Paul McCartney and Sony/ATV currently own the rights to the Beatles’ music. Some of The Beatles’ music was regained by Paul McCartney from Sony/ATV in 2017, thanks to the US Copyright law of 1967, which restores rights to original songwriters after 56 years.
For songs that McCartney wrote up until 1962, he got back his ownership rights and will continue to reclaim more till 2026, when he can reclaim the rights to all his Beatles songs. This is a significant victory for the former Beatle, as this had been a major battle since the 1980s.
Timeline of The Ownership of The Beatles’ Music
The tale of The Beatles’ music ownership is a long and complicated one, and in 50 years, one of music’s most valuable catalogs has changed hands multiple times.
1963 (Debut Album)
The Beatle’s debut album was published by Northern Songs, owned by The Beatles (John Lennon and Paul McCartney), their manager Brian Epstein and the publisher Dick James.
1965 (Northern Songs Goes Public)
By 1965, Northern Songs went public, and all four Beatles had a stake in the company, though Lennon and McCartney had a larger share. Lennon and McCartney each had 15% while Ringo Starr and George Harrison each split only 1.6%.
1969 (A Turning Point)
After Epstein died in 1969, James sold his stake in Northern Songs to ATV Music, despite counteroffers from the band members, giving ATV control of the catalog. Lennon and McCartney also eventually sold their shares to ATV that same year; hence, they were left with no stake in publishing their songs.
1981 (The Attempt To Regain Control)
ACC (Associated Communications Corporation), which was the parent company to ATV, owned by Lew Grade, dealt with a few losses during that time for which Lew Grade tried selling off assets, including ATV, to bounce back.
McCartney and Yoko Ono tried to buy Northern Songs from Lew Grade but to no avail as Grade had his eyes set on selling the entire ATV catalog, as opposed to just a portion.
Eventually, Robert Hamilton Holmes à Court launched a takeover campaign and gained control of ACC in 1982.
1985 (New Ownership)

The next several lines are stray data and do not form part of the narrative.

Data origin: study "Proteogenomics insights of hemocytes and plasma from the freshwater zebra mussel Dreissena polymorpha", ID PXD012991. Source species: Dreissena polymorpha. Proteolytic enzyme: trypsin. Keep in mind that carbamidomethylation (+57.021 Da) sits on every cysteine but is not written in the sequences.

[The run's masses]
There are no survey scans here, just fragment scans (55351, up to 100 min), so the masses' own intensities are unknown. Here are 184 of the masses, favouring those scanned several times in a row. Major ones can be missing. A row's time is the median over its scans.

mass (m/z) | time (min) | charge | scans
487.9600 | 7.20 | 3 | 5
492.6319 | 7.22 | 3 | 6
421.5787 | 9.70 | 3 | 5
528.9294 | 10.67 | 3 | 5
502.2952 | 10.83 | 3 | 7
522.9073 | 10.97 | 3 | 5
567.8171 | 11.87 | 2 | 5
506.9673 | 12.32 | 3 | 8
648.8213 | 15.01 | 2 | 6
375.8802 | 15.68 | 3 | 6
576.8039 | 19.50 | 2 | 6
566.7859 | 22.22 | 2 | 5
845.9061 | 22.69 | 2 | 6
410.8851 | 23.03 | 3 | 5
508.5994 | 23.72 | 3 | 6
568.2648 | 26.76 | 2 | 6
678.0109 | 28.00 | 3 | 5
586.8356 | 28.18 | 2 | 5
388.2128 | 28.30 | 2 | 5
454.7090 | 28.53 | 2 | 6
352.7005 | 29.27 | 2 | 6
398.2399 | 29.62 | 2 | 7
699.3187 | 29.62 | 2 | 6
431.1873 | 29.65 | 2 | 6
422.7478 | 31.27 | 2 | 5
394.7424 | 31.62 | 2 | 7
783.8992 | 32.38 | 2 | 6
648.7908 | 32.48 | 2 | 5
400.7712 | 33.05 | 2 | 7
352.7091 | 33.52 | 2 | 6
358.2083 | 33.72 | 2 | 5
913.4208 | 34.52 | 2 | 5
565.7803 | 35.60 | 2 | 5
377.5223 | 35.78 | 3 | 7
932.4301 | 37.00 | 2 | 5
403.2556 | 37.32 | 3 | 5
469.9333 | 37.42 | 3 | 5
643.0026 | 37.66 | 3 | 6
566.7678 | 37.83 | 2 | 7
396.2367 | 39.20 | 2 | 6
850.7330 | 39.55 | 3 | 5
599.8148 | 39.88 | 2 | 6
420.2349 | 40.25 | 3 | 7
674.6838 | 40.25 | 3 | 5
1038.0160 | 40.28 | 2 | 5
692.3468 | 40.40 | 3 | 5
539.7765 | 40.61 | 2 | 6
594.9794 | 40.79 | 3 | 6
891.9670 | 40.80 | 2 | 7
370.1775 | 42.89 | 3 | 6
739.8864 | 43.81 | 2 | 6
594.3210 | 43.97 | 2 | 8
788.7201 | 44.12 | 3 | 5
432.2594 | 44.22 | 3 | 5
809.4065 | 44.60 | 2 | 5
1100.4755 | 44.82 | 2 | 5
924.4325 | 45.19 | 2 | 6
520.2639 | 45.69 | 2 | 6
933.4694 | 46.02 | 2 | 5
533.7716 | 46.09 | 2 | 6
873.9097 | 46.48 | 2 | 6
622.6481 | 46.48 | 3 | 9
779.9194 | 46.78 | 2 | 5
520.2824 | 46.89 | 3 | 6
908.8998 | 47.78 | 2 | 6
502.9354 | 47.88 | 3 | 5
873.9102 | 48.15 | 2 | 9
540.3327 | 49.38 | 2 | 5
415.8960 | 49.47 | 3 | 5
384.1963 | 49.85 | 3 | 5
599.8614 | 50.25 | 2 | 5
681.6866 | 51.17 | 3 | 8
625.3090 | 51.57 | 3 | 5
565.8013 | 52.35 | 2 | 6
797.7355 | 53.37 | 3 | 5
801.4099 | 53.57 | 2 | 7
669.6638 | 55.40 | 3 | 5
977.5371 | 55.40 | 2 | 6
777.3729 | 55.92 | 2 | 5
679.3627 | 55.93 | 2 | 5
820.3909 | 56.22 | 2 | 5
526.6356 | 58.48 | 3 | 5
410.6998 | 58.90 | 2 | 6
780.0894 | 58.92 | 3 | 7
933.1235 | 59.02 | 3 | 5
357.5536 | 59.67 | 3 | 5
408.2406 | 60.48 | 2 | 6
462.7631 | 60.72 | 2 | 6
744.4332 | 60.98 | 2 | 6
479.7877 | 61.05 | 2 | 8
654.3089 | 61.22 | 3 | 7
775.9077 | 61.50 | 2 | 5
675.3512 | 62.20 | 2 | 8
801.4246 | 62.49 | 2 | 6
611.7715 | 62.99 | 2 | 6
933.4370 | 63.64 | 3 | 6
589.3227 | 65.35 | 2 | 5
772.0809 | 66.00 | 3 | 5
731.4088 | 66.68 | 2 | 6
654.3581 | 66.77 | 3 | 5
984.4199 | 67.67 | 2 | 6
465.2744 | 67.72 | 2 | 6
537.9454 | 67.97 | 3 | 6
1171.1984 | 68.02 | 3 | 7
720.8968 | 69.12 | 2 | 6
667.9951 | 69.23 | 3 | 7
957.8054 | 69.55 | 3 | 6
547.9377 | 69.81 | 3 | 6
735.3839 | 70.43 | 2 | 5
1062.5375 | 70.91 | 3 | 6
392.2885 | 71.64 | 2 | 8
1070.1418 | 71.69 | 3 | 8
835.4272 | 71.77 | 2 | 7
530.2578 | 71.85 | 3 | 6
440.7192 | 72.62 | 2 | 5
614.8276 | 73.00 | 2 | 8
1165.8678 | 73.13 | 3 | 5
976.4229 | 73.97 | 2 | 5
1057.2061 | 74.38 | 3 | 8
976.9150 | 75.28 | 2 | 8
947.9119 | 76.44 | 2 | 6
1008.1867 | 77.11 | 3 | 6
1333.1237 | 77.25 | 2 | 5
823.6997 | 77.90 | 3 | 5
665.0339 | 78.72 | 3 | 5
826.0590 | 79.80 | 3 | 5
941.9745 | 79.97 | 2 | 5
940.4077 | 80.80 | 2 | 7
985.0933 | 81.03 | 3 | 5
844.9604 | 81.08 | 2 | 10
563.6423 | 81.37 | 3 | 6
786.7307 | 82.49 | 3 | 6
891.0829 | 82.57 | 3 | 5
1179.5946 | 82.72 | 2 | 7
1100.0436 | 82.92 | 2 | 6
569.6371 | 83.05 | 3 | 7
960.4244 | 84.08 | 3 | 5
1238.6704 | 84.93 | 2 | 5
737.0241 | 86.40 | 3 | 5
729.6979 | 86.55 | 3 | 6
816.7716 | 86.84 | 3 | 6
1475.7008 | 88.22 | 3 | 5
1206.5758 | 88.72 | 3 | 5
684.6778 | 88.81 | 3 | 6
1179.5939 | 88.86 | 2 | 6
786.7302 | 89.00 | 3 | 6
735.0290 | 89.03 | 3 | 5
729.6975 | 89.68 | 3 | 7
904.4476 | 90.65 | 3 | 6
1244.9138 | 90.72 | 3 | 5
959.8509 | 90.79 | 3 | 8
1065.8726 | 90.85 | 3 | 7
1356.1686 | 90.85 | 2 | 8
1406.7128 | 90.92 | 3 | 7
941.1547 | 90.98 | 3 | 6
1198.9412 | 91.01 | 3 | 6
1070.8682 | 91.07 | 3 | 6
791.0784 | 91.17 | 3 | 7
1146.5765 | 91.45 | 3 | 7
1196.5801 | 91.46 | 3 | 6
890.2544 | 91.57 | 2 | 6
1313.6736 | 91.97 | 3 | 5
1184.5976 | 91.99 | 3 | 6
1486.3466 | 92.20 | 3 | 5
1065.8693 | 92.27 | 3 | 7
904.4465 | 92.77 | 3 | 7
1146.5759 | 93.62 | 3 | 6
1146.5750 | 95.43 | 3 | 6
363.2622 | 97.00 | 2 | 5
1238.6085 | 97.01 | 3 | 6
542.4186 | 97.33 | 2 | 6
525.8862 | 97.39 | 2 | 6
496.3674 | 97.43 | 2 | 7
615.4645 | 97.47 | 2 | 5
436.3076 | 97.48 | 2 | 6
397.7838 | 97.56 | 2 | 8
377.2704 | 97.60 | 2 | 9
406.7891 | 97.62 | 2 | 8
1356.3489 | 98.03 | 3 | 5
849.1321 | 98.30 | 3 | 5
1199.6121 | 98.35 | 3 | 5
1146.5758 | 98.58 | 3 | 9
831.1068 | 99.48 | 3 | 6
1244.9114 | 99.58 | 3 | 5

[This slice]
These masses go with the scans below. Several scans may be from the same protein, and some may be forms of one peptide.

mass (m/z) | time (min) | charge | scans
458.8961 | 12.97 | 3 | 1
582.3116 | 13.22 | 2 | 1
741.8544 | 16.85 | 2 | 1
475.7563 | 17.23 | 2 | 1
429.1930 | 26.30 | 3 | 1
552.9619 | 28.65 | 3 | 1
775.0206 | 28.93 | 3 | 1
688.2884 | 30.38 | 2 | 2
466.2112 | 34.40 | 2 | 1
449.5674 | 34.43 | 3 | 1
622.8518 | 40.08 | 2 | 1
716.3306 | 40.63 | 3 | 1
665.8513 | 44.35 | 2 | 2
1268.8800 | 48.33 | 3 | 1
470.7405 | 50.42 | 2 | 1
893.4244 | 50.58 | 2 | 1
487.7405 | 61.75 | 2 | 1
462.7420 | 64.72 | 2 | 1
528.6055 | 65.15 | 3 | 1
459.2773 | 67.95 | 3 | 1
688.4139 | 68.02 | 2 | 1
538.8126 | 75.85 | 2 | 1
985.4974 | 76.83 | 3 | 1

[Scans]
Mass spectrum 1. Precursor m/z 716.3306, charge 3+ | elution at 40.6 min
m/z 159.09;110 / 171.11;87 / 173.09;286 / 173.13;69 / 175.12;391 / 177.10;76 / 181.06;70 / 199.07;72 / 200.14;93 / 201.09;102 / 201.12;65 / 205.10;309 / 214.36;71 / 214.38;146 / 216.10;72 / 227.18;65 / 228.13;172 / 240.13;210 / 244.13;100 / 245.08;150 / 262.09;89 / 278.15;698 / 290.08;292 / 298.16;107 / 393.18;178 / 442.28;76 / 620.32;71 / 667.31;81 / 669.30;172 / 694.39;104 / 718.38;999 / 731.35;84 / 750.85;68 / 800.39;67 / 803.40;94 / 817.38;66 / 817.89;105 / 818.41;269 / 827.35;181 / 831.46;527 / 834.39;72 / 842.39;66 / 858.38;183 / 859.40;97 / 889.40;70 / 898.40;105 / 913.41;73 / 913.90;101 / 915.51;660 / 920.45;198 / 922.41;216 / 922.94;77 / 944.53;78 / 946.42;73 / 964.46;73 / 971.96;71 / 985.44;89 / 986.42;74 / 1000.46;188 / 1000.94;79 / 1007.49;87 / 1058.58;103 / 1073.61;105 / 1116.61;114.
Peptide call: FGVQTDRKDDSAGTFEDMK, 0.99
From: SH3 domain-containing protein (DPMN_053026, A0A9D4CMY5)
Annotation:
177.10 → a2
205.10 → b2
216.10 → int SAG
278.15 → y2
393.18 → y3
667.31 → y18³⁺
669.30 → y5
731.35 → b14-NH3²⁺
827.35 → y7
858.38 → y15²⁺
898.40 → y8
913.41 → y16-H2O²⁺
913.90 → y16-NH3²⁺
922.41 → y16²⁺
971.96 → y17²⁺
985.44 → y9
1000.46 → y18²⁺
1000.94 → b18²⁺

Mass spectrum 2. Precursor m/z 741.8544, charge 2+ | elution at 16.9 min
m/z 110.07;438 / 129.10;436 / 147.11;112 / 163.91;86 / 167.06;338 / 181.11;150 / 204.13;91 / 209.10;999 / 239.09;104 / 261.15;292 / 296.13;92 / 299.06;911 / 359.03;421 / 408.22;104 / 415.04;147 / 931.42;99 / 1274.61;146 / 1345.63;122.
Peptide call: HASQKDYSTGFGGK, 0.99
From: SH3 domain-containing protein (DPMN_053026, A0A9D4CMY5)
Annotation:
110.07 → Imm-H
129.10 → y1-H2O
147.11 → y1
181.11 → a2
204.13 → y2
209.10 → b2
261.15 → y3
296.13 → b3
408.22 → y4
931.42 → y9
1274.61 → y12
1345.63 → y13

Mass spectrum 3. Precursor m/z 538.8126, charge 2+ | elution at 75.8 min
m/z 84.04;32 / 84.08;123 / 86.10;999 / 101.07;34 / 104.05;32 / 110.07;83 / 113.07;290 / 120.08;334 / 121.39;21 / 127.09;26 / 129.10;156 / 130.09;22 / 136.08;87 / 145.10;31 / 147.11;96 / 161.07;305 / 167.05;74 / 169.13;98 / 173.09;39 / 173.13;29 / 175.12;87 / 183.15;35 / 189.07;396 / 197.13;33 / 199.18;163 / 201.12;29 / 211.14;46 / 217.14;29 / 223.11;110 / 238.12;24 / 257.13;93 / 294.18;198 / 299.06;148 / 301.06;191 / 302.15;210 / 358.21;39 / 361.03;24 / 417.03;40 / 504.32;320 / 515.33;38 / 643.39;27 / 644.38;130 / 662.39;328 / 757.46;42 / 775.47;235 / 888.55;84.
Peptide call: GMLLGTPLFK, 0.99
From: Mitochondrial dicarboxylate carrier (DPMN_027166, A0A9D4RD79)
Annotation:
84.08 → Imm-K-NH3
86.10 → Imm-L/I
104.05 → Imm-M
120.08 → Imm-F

ATV Music was sold to Michael Jackson in 1985, who bought it following Paul McCartney’s prior advice about the value of music publishing. The company had the rights to a 4000-song catalog, including 251 Beatles songs.
Jackson’s other holdings included the publishing rights to songs such as Elvis Presley Presley. He sold half of his stake in ATV to Sony in 1995, forming Sony/ATV Music Publishing.
2009-2016 (Michael Jackson’s Passing)
After Michael Jackson’s death, his 50% share went to his estate, which was controlled by his attorney John Branca, and music industry executive John McClain.
Jackson’s estate eventually sold its share of Sony/ATV Music Publishing to Sony, making Sony the sole owner of the rights to The Beatles’ music.
2017 (The Lawsuit)
In 2017, Paul McCartney filed a lawsuit to regain the copyrights. He won back ownership of 32 Beatles’ early releases in 2018, and more will become available by 2026.
However, Sony still has control over John Lennon’s share as they cut a deal with Yoko Ono, which allows them to maintain ownership of the songs until 70 years after his death, 2050 in this case.
The Beatles’ music ownership has been a long and complicated journey, with the copyrights changing hands over 60 years. The most recent victory for Paul McCartney was in 2017 when he regained the rights to some of The Beatles’ music following a private settlement with Sony/ATV Music Publishing. By 2026, McCartney will regain control of all of The Beatles’ songs he wrote.